Between the Mississippi and the Mekong at Vietnam Bay Seafood and Grill
In A Federal Case, I'll be eating my way up Federal Boulevard - south to north - within Denver city limits. I'll be skipping the national chains and per-scoop Chinese joints, but otherwise I'll report from every vinyl booth, walk-up window and bar stool where food is served. Here's the report on this week's stop...
My dinner companions on a recent trip to Vietnam Bay Seafood and Grill don't scare easily. They included a soccer fan just back from a tour of Peru, where he drank a rainbow spectrum of pisco sours and sampled grilled alpaca and cuy (that's guinea pig to you); a software salesman whose previous engagements included a year in Singapore and two years teaching high-school math and taking measure of the best crawfish boils in rural Louisiana; his fiancée, an intrepid home cook who had to mail-order most of her ingredients to work her way through Rick Bayless's Mexican recipes while marooned for a couple of years in upstate New York; and my wife, Amy, who never misses the chance to sample something new and who long before we met spent time picking ant legs from her teeth and figuring out how to cook whole chicken, head and feet intact, on a camp stove in a remote village in Zimbabwe. Our combination of raw enthusiasm and respect for authenticity proved to be the perfect filter for taking in the barrage of seemingly contradictory flavors and aromas that gushed from Vietnam Bay's kitchen.
Unless you know the history of the building that houses Vietnam Bay, pulling into the parking lot in front doesn't foretell any deviation from the array of Vietnamese restaurants along this stretch of Federal Boulevard south of Alameda. Southeast Asian cuisine with specials pulled from briny waters and kissed by the flame of a hot grill isn't exactly a new concept here on Denver's west side. But this spot with the pristine white facade and nautical blue logo only recently changed its name, colors and ownership from the jaunty, crimson-lettered Red Claw -- a name that hinted a little more directly at the collision of cuisines within. Despite the altered exterior, Vietnam Bay still specializes in Cajun-tinged seafood platters, odd mash-ups of Louisiana flavors with Vietnamese ingredients, and straight-up drinking food accented with delta spirit -- whether from the Mississippi or the Mekong -- and spice levels dialed up to meet cold beer head on.
Given all this, selecting from the menu was a slow process. Some of the dishes -- like po' boy sandwiches and market-priced crawfish by the pound -- were obviously Gulf Coast in origin. But a list of chao -- savory rice porridge similar to Chinese congee -- with various meat additions ranked among the rarer Vietnamese specialties to be found in Federal's soup and noodle houses. Two varieties of snail also stood out among the Cajun-spiced fries and cream-cheese wontons. And then there were the dishes fused together with nothing but the kitchen's bravado and knack for reinvented comfort food: a stir-fried approximation of shrimp and sausage gumbo topped with Asian dumplings and dubbed "gumling," sauces equally reminiscent of Zatarain's and nuoc mam, hot wings fit for a football Sunday but made more addictive by a burst of tamarind.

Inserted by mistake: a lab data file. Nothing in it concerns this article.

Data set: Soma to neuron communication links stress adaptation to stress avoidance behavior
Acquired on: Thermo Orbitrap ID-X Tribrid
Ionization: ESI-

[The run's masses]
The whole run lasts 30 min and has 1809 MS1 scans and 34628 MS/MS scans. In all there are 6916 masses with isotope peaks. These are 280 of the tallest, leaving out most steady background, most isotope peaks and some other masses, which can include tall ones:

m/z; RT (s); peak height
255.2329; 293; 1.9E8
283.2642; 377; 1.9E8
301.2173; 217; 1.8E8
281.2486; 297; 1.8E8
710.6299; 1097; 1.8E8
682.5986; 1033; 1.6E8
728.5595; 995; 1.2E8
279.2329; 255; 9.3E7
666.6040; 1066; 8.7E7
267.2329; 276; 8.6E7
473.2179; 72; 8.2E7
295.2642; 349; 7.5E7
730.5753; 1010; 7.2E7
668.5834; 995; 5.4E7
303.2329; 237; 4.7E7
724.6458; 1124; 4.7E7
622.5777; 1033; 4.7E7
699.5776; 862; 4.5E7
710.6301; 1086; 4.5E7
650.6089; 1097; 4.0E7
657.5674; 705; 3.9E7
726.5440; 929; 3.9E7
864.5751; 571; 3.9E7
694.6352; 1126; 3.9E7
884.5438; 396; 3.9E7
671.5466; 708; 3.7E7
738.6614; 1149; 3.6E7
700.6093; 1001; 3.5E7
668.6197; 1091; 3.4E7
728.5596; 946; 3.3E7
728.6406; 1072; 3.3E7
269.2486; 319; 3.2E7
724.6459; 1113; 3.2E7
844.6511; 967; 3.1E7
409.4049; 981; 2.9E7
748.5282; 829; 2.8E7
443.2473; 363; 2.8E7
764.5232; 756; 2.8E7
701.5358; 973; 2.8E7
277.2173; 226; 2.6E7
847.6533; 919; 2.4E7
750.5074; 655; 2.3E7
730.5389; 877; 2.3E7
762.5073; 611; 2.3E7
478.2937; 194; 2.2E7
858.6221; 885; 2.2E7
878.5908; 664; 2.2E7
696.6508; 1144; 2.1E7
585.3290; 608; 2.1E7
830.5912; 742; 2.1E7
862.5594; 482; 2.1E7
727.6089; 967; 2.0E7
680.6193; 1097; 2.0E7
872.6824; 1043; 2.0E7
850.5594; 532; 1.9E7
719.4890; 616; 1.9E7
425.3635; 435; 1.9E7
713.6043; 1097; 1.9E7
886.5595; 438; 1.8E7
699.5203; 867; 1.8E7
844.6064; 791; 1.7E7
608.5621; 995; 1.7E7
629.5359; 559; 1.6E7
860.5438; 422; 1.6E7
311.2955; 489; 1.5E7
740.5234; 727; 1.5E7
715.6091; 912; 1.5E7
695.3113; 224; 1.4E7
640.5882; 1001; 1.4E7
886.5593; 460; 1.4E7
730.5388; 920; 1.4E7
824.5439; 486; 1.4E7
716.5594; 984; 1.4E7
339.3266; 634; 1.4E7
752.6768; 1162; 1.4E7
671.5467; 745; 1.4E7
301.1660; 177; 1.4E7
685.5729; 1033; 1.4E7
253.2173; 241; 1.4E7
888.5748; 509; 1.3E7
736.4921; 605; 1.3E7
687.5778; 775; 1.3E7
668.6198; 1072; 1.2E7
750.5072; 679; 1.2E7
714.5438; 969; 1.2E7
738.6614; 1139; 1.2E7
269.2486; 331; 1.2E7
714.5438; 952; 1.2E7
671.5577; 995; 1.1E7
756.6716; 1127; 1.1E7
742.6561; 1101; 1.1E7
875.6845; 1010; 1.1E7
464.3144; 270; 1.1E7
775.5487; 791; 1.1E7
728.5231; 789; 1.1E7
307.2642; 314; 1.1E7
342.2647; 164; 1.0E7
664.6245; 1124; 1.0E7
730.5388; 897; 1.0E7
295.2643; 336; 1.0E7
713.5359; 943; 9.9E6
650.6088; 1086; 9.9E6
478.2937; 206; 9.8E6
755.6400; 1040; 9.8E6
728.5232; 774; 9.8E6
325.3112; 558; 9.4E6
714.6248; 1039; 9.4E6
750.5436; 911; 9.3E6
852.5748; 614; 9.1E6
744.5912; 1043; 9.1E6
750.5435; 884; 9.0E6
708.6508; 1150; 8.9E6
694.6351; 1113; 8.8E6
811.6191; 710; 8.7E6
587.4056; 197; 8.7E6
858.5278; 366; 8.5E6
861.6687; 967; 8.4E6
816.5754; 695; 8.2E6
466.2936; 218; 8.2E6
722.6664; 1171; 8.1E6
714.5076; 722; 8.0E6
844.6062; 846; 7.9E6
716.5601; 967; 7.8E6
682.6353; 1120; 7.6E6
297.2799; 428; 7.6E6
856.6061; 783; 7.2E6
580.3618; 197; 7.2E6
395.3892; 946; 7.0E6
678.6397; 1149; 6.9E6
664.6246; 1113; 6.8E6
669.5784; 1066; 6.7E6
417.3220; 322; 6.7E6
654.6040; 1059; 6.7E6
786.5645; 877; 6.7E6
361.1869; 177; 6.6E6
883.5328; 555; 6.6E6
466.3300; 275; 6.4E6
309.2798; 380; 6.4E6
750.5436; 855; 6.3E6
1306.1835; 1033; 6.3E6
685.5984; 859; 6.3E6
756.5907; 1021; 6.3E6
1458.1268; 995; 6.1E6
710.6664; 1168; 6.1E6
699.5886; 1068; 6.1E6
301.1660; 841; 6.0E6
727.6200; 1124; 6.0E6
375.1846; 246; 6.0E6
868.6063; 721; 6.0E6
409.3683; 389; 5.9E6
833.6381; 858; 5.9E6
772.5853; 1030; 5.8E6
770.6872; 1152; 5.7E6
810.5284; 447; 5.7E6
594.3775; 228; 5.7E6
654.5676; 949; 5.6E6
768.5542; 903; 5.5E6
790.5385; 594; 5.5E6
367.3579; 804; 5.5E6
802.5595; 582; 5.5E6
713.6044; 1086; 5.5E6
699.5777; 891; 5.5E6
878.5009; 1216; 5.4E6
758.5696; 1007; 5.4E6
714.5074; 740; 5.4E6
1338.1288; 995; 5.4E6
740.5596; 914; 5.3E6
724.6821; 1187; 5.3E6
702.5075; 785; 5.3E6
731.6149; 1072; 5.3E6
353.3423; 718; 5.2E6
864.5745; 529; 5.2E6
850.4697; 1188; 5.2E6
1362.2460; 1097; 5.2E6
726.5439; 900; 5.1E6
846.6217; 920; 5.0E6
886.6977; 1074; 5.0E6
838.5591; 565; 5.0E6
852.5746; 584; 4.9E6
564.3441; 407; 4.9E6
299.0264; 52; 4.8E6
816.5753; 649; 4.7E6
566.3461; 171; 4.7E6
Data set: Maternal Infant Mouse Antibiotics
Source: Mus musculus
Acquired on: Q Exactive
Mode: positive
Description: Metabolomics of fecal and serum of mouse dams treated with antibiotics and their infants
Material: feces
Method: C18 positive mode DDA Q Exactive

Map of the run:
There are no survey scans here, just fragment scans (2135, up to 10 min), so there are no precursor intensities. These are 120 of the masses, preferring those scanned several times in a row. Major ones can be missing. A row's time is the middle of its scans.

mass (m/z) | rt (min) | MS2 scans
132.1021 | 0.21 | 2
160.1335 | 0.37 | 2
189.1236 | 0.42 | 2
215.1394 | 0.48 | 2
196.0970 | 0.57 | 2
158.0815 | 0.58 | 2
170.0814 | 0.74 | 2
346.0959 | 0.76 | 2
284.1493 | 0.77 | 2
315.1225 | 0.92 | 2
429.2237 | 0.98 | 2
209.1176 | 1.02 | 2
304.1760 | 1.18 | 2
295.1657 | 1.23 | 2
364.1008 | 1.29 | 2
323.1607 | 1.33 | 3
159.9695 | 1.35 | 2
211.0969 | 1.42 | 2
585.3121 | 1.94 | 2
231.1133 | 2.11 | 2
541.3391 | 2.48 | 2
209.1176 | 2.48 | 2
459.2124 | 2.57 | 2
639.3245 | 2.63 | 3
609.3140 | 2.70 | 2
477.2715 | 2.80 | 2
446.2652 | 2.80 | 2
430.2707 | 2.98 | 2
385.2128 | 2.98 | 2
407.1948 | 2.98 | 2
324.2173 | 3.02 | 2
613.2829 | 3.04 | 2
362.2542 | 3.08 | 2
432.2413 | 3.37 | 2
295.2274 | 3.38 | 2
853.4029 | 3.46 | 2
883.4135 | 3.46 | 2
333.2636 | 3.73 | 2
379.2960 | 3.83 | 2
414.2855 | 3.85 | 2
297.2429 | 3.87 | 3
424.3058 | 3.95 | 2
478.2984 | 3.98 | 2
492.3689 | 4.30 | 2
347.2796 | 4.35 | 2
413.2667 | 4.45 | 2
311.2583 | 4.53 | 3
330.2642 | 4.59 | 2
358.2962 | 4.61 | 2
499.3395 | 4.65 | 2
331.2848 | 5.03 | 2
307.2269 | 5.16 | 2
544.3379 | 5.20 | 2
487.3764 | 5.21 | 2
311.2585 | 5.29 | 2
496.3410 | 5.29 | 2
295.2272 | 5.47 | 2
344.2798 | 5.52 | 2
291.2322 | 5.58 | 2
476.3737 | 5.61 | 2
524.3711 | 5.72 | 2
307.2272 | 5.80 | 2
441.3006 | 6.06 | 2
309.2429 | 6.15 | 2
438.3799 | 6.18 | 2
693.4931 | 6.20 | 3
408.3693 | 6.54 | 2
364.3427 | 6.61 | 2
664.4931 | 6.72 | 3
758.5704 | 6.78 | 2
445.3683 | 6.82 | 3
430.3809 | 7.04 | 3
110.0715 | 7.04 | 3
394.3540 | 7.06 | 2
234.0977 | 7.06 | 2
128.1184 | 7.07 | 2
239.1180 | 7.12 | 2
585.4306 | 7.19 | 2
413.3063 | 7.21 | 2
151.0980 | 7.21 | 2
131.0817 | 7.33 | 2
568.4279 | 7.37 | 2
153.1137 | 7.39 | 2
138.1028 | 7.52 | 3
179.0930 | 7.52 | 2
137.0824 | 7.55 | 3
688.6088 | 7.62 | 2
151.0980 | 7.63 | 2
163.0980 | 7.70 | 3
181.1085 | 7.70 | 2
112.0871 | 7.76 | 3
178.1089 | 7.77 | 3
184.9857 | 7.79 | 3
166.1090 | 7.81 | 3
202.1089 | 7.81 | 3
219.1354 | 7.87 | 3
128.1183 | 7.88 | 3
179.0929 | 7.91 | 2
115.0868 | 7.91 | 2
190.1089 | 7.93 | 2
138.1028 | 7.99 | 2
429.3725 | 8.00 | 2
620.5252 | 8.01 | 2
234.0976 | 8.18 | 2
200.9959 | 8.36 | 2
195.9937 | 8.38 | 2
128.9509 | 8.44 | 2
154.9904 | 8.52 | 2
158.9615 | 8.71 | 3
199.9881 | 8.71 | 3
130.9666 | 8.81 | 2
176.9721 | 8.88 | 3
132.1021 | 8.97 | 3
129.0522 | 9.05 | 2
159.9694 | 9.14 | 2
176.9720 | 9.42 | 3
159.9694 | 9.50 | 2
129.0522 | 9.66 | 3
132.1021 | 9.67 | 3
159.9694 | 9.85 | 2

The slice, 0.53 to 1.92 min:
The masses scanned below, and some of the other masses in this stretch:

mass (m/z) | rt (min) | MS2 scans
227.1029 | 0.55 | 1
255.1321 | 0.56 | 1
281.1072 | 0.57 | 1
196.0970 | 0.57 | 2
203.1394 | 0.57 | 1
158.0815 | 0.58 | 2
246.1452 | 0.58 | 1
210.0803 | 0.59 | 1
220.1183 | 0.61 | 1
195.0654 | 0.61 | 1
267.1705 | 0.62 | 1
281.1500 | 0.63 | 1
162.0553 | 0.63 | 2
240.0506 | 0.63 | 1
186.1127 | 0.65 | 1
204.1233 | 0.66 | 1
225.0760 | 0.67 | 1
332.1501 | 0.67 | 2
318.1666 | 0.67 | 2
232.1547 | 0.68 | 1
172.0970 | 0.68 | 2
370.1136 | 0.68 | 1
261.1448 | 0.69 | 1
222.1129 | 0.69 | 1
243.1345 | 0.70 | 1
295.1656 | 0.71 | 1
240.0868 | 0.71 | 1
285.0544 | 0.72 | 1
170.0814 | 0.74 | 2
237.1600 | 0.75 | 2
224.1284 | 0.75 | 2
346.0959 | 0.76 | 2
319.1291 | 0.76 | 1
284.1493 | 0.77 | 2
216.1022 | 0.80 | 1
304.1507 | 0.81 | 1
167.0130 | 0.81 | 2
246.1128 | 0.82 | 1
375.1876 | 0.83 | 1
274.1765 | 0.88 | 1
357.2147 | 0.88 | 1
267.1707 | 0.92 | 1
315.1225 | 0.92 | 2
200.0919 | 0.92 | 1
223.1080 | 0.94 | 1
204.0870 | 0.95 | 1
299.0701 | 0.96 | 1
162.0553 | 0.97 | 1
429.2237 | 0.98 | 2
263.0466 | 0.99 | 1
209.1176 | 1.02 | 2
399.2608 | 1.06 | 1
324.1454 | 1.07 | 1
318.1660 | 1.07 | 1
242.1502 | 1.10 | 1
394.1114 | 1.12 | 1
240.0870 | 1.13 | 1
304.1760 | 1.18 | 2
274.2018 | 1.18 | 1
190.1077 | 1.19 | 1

We started with an order of those chicken wings with the house fish-sauce glaze; the deep, fermented funk of nuoc mam perfumed the meat but was balanced by soy, sugar, red chile flakes and a slurry of finely chopped herbs. A bowl of ranch dressing went untouched as we scooped the excess glaze from the plate with carrot and celery sticks. Proficiently made spring rolls and egg rolls proved that the kitchen could put out traditional favorites with ease; and the curried frog legs surrounded by a tangle of cilantro and basil was evidence that Vietnam Bay could hold its own with the more well-known and revered Vietnamese restaurants on the strip.
For the main course, we'd gone with the Bay Special -- a mariner's haul of crawfish, shrimp, crab legs, mussels and clams. Our waitress had explained that the amount of crawfish varies depending on the seasonality of the little critters; since Louisiana was just winding down its output and Texas had yet to begin, the mound of crustaceans would be closer to two pounds rather than the three pounds typical at the height of the season. But any doubts about getting shorted disappeared when she returned with a two-handled paella pan overflowing with steamed seafood, including more crawfish than we'd possibly be able to crack our way through. A few whole potatoes, halved corn cobs and a sausage link nestled among the pink and red shells of the shrimp and crab.